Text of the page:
Web3 username protocol Unstoppable Domains (UD) launched a new group chat feature, according to a Jan. 17 announcement.
The feature allows username owners to form group chats that are badge-gated, meaning that only wallet accounts with particular characteristics are allowed to participate in the chat. The feature was created using Web3 communication system Push Protocol.
We’re thrilled to announce “Group Chat” for the 3.8M+ users of the @unstoppableweb Unstoppable Messaging platform!
A game changer for community-based messaging. Let’s dive in
— Push Protocol | Push V2 is LIVE (@pushprotocol) January 17, 2024
UD is a Web3 username protocol. It allows wallet holders to register human-readable names that can stand for a particular wallet account. The team claims this can potentially help to prevent other users from needing to cut and paste long strings of characters when interacting with an account. Web3 usernames are also sometimes called “Web3 domain names.”
In August, UD launched a chat app that uses Web3 usernames as chat handles. However, at the time of its launch, the app only allowed communication between individuals. Group messages like those often used in Discord and Telegram were not available.
According to the announcement on Jan. 17, group chats are now available on the Unstoppable Domains mobile and web apps. In addition, group admins can restrict membership to only members who hold certain “badges,” which are awarded based on verifiable on-chain characteristics.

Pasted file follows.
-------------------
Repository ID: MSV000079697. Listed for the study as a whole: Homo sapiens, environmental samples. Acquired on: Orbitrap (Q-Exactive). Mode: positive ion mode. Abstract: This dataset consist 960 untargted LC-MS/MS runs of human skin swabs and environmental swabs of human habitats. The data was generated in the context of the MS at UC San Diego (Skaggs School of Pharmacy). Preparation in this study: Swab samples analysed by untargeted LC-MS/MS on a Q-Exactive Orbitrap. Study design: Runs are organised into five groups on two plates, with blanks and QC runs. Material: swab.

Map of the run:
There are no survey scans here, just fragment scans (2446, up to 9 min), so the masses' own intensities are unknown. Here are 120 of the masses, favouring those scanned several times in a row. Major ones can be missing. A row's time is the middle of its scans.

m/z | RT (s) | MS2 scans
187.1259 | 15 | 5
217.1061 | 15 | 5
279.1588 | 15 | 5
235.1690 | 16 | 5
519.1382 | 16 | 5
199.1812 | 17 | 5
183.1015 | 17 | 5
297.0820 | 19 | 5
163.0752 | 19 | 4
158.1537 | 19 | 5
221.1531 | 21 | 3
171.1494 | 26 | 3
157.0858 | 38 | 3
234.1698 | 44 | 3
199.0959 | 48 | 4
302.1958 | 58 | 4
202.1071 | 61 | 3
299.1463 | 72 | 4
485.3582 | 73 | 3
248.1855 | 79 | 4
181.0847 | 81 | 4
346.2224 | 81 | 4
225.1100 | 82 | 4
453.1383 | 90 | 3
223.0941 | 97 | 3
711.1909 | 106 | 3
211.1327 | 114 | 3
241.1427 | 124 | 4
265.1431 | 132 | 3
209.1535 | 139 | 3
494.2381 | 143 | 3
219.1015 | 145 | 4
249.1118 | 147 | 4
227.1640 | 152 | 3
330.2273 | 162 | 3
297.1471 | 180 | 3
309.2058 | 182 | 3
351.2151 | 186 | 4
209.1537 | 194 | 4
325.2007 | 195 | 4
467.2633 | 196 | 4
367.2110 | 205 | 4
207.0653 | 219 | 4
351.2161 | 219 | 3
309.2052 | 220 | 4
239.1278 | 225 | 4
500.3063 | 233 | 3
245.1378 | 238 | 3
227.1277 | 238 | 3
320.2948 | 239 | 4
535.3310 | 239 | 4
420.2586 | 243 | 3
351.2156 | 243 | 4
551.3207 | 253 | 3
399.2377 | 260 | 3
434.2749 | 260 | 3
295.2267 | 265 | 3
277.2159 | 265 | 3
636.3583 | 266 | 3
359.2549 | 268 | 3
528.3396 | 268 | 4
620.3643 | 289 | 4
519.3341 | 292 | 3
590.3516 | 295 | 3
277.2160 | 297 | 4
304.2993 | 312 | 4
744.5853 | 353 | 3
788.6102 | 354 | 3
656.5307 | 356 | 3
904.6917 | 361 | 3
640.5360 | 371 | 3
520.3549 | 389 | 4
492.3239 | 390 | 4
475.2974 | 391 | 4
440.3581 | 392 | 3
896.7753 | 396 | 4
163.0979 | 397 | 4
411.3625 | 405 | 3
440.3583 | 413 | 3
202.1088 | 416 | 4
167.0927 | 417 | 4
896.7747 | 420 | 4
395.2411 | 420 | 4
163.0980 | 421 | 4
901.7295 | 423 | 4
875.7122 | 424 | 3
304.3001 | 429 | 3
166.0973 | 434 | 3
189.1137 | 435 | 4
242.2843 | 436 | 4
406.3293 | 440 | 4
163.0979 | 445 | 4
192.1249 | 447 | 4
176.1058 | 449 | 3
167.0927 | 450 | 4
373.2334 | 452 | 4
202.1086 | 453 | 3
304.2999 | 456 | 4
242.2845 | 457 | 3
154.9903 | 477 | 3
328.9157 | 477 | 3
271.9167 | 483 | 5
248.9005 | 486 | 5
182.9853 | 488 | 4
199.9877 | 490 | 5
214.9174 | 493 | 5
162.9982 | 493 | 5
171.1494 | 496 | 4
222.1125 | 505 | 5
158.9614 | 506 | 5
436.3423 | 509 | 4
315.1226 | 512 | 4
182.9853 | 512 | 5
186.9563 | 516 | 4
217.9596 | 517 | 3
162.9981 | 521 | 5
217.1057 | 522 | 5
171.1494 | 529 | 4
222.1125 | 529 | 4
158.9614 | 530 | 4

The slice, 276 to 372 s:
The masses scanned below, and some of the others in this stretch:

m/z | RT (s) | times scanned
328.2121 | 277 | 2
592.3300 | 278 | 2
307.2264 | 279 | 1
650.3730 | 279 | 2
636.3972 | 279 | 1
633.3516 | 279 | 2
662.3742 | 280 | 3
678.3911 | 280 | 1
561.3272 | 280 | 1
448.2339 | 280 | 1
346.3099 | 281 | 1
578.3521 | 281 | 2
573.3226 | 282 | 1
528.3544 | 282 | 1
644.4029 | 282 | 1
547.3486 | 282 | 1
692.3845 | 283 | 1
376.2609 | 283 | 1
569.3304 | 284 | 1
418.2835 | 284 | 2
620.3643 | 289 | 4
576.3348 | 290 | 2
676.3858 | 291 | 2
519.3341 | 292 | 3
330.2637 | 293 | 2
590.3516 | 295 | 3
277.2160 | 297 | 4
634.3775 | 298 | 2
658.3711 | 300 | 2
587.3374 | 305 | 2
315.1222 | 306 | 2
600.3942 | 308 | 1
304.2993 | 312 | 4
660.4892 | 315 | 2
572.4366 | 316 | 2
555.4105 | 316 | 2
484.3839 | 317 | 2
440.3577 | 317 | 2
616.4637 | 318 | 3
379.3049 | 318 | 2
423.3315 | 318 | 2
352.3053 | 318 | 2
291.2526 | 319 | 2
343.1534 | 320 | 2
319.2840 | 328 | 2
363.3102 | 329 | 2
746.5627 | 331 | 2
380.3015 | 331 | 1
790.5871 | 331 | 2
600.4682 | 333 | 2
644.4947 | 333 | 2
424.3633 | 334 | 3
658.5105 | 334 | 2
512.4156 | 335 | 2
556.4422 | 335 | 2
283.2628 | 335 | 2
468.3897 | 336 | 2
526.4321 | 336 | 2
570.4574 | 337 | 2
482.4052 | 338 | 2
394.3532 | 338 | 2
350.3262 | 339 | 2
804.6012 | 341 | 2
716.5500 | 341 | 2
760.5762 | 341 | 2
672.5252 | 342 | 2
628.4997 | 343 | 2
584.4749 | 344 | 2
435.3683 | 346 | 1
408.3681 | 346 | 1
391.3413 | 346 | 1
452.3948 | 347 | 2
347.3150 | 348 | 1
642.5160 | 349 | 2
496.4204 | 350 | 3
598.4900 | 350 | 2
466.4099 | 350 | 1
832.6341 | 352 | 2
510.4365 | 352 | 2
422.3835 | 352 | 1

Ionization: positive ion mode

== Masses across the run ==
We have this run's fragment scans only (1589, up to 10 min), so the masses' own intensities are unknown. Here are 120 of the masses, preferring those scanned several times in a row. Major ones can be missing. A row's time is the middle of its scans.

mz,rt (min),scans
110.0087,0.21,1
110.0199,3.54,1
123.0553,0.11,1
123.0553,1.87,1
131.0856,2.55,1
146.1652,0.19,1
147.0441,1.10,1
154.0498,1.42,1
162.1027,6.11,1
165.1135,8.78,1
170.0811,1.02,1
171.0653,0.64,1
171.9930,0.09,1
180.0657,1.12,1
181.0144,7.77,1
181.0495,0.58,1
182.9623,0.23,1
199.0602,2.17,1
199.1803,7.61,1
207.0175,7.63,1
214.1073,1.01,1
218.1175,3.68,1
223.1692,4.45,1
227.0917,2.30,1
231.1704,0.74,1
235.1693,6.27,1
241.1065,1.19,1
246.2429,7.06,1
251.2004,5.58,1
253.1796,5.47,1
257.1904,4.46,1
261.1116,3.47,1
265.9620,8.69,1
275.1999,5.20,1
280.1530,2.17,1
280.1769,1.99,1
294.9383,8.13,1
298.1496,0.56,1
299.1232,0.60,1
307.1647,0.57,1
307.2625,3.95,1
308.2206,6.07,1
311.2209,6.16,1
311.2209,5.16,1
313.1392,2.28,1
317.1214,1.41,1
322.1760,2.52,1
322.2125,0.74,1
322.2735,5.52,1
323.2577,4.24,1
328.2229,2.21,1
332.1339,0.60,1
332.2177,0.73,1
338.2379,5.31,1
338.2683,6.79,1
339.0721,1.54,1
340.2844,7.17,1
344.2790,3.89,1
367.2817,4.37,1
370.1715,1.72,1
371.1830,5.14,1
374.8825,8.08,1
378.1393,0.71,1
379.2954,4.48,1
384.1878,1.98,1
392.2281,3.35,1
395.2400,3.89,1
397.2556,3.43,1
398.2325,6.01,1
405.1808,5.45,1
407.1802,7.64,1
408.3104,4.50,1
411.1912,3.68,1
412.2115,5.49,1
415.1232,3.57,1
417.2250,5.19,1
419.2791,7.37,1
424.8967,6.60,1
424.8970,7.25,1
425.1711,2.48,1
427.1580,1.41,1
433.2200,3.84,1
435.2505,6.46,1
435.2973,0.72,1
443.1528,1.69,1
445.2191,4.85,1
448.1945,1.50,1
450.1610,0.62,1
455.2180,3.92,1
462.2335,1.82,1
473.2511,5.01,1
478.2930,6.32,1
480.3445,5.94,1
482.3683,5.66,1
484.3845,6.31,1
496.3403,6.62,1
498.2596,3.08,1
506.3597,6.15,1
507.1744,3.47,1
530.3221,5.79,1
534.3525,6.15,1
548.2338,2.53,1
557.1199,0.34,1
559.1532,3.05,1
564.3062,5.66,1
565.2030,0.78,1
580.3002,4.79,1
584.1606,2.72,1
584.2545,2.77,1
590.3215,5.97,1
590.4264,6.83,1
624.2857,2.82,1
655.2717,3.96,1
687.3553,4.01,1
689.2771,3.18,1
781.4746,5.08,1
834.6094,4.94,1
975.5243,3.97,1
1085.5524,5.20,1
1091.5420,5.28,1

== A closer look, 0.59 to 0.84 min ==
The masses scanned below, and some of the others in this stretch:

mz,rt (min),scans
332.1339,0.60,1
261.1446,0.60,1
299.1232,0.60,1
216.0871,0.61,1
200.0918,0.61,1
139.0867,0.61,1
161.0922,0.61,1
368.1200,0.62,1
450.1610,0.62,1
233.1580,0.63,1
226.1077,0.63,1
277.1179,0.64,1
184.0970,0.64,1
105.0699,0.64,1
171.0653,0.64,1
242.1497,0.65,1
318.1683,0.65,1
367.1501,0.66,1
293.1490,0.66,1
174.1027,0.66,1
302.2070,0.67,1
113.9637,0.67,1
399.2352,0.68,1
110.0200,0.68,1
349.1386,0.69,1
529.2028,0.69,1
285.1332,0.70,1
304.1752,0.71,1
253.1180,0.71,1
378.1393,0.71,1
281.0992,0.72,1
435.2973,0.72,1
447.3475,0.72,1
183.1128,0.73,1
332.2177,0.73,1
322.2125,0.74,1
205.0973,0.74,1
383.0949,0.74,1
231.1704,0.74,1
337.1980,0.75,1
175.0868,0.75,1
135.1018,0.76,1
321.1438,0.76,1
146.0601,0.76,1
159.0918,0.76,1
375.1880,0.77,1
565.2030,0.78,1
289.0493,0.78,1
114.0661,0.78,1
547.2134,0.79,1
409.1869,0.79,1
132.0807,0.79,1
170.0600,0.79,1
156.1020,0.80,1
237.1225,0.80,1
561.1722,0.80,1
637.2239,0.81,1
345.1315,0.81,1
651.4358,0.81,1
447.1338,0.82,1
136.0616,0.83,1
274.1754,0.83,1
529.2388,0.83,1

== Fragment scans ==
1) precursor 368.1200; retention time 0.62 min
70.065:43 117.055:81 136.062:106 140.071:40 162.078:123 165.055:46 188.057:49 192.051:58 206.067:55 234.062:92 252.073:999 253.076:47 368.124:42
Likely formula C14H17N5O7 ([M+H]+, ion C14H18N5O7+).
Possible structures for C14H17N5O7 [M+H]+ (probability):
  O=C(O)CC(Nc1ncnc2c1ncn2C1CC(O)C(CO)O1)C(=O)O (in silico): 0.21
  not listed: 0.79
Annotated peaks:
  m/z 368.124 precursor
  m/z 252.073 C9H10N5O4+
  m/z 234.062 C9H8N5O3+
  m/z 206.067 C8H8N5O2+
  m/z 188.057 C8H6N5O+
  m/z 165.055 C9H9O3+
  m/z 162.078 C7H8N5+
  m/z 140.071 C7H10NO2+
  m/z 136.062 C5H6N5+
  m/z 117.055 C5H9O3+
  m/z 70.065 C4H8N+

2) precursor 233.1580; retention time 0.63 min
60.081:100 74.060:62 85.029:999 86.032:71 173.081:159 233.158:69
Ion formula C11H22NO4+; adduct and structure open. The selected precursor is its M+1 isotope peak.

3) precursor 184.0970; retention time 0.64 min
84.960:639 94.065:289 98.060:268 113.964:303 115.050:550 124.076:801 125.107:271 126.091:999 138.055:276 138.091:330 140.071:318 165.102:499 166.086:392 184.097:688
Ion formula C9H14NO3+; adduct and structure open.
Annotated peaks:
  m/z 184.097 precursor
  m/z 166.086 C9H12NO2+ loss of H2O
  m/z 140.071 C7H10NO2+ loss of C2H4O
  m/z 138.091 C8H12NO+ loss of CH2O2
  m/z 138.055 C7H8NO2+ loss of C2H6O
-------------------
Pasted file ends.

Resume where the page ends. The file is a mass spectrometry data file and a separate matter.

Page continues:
The badge-gating feature is intended to help cut down on misinformation being spread in crypto groups “by enabling a private and decentralized means of communication between verified community members and project teams,” the announcement stated.
Related: WalletConnect launches ‘Web3Inbox’ notification app for Web3 users
In a conversation with Cointelegraph, Unstoppable Domains chief operating officer Sandy Carter went into further detail about how the feature works. According to Carter, group moderators can use a variety of blockchain criteria to determine who automatically becomes a member of the group.
For example, a person may gain entrance to the group by owning five nonfungible tokens or by taking a class. This system allows the moderator to “automate” membership. On the other hand, a person who violates specific rules can also be removed manually, so moderators still have complete control over who can message in the group even though the membership is semi-automated.
According to a Jan. 17 blog post from Push Protocol, over 400 groups have been automatically created at launch, based on the UD badges that existed prior to the launch. Some examples shown on the app’s interface include Whales (users that have collected over 500 domains), Cryptokitties holders, Yat holders, and many others.
The interface also reveals that even if a user holds a particular badge, they do not automatically receive messages from that badge’s group, as they need to opt in via a button in the app before they will start receiving messages.